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Fossil Friday: Abrupt Appearance of a Distinct Dragonfly Group

Photo credit and copyright: Günter Bechly.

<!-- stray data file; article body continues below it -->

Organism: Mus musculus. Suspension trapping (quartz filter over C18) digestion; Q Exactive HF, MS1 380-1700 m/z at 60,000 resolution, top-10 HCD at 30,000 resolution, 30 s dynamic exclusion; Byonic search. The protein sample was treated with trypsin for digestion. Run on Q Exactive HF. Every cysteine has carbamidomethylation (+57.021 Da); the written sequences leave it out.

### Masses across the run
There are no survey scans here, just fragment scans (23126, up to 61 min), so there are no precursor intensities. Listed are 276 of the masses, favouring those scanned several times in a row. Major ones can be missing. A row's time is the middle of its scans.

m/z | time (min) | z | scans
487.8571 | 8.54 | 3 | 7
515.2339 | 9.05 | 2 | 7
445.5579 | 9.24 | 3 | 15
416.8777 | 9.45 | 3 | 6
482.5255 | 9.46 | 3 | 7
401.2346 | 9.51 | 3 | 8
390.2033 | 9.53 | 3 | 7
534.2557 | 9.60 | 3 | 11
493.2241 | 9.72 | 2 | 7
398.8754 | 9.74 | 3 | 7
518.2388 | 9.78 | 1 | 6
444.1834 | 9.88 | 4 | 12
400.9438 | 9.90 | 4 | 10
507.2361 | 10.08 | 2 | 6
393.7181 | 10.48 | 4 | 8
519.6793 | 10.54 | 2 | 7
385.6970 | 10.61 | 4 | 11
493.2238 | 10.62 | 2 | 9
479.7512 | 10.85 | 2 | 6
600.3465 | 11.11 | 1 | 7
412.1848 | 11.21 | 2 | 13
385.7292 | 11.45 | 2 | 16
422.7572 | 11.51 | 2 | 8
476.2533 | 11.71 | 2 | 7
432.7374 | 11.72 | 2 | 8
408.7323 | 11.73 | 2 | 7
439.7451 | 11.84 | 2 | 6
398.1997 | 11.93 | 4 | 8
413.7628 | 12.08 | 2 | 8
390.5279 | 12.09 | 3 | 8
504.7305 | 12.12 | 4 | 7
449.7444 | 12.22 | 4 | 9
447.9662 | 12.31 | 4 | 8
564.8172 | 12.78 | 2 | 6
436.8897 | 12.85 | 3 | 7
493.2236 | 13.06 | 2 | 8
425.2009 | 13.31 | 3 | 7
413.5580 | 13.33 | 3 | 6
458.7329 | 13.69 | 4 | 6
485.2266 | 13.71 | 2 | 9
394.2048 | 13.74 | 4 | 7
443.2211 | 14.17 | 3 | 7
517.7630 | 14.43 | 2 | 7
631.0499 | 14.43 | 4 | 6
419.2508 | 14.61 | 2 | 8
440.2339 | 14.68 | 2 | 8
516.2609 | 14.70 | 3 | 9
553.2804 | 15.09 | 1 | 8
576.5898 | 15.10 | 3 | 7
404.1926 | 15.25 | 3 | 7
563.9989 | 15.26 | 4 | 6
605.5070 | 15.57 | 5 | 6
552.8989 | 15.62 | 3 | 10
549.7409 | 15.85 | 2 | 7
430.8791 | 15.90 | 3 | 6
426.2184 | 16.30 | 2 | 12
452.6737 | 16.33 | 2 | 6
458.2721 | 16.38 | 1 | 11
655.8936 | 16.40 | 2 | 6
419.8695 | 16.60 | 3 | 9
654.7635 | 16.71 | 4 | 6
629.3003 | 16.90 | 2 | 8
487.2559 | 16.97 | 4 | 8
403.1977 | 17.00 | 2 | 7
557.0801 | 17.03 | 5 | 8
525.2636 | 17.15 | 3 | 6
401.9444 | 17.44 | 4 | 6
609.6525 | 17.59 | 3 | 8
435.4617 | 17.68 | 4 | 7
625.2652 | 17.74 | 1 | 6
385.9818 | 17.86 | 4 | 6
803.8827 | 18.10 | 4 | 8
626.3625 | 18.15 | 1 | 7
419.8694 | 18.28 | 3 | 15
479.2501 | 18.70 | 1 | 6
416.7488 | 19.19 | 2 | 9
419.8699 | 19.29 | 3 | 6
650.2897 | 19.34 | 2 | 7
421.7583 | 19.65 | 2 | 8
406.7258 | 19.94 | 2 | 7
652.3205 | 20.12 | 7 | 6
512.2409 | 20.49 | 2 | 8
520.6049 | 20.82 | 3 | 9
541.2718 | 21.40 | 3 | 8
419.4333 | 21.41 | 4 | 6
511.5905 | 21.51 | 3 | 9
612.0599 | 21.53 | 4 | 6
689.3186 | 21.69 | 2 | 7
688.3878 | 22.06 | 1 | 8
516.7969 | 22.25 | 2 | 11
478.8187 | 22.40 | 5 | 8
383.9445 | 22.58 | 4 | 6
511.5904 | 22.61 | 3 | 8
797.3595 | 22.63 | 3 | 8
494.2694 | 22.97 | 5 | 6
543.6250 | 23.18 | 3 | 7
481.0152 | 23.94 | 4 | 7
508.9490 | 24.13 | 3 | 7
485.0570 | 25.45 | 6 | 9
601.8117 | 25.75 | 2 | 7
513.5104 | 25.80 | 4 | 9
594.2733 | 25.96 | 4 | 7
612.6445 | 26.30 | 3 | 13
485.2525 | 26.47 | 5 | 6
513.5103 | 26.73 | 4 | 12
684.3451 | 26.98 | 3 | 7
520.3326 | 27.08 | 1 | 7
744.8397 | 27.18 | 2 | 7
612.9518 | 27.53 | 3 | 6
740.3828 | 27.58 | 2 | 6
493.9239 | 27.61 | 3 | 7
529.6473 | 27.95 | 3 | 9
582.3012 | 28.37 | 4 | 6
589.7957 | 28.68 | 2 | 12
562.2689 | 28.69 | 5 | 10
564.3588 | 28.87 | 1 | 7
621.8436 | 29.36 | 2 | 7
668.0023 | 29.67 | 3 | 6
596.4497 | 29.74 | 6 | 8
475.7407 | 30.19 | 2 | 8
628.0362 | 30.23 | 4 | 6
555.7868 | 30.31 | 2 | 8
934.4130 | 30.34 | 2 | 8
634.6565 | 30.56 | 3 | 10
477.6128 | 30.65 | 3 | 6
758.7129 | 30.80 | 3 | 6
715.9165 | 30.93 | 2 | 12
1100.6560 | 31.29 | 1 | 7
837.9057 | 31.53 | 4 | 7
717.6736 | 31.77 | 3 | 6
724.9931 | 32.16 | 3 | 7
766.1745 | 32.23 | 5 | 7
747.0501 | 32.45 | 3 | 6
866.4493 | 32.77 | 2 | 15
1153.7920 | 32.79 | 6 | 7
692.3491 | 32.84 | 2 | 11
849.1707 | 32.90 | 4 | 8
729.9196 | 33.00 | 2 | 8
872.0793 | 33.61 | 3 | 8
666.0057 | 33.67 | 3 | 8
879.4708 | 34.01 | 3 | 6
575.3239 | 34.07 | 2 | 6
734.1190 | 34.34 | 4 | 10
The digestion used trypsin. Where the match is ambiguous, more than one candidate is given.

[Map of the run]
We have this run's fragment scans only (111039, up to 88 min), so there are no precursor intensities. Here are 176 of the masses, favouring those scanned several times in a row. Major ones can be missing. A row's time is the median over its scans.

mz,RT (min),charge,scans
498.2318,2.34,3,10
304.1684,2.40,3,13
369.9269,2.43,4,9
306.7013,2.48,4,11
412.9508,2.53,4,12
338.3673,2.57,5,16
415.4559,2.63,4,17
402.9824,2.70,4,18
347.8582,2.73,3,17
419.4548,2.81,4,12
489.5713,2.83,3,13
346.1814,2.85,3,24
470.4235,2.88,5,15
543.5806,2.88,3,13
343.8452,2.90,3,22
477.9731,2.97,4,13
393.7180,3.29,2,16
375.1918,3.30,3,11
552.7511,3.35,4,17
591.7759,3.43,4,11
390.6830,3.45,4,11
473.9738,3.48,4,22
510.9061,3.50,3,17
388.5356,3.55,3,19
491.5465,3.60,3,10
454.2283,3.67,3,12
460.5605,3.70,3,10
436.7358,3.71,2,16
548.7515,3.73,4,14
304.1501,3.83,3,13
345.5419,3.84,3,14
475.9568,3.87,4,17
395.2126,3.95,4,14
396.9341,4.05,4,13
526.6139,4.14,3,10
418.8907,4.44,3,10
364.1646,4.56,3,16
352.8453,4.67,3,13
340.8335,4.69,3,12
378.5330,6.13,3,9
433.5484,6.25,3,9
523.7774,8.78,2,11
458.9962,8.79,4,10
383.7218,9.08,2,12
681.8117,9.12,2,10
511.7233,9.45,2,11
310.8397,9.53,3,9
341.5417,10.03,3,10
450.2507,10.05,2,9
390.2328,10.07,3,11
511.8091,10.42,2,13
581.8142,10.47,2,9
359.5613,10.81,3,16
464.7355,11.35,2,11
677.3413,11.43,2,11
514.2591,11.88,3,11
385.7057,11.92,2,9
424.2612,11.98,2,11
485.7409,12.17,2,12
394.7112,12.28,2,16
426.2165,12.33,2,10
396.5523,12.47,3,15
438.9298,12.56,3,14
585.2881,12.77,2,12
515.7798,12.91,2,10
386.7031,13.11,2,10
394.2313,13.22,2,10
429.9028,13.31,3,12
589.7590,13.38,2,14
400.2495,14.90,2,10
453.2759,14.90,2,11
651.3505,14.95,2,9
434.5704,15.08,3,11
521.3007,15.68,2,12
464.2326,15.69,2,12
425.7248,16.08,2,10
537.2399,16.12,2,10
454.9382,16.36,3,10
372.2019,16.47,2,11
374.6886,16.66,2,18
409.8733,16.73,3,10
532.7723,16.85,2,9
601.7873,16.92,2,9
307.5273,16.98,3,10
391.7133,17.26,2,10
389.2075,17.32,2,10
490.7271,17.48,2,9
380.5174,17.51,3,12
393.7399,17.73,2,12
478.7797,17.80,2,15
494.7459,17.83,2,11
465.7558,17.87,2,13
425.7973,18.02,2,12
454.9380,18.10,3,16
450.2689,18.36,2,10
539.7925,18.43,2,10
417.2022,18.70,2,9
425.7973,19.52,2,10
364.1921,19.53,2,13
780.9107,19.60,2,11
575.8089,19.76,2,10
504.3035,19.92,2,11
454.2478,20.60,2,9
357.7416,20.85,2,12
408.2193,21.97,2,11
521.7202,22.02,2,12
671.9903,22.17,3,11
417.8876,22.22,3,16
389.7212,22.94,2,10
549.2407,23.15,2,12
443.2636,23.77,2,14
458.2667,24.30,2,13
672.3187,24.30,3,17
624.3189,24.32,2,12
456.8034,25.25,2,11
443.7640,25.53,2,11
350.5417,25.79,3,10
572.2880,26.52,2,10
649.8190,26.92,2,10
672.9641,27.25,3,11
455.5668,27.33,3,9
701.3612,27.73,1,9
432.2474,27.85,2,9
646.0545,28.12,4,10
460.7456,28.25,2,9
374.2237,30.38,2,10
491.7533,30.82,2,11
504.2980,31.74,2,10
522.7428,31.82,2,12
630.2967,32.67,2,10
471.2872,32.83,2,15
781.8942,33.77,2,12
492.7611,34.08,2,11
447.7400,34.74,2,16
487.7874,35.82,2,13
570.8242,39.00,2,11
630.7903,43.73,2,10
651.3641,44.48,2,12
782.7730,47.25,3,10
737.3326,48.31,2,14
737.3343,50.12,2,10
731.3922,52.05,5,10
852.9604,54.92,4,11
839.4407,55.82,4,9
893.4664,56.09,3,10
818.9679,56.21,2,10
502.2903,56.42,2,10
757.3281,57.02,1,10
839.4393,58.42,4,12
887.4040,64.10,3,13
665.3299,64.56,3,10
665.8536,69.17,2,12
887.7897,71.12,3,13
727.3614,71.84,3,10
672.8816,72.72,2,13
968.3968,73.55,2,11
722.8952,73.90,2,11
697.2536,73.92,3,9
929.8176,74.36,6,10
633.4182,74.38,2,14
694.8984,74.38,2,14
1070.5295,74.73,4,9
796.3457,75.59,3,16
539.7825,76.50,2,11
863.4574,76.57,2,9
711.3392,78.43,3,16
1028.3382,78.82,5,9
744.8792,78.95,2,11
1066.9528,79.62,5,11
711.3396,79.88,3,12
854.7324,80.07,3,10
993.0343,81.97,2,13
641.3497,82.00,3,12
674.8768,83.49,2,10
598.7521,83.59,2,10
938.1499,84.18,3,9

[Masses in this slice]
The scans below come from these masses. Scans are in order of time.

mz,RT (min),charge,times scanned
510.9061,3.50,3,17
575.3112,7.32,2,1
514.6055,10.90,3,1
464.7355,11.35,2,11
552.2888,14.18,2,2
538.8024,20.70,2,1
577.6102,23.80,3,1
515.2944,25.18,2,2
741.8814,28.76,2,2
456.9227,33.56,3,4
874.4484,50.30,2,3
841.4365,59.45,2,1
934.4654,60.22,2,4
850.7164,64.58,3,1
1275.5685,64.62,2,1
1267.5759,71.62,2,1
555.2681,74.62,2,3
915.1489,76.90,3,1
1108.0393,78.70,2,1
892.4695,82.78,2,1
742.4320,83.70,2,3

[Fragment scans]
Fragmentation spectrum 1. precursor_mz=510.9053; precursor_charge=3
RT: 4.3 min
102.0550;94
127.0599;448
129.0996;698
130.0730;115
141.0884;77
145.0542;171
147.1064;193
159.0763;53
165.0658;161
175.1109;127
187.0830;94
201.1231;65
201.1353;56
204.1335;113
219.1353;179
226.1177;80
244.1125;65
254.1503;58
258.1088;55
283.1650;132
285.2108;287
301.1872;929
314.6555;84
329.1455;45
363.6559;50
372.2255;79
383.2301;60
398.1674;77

This Fossil Friday features a beautiful fossil dragonfly of the genus Wightonia from the Early Cretaceous (ca. 115 mya) Crato limestones of northeast Brazil. The length of the fore- and hind wings is 38 and 39 mm respectively. This genus belongs to the extinct family Aeschnidiidae that was very diverse in the Late Jurassic and Early Cretaceous periods. I photographed this specimen at a German trader collection in February 2007. It is almost complete, only the abdomen is missing and was likely bitten off by a predator. Typical for the family Aeschnidiidae is the very dense wing venation with extremely narrow triangles and reduced pterostigmata, as well as multiple anal loops and medial and radial supplements. This very distinct group of dragonflies appeared abruptly in the Upper Jurassic without any evidence of their characteristic wing venation coming into being by a gradual transformation from an ancestral generalized dragonfly wing venation.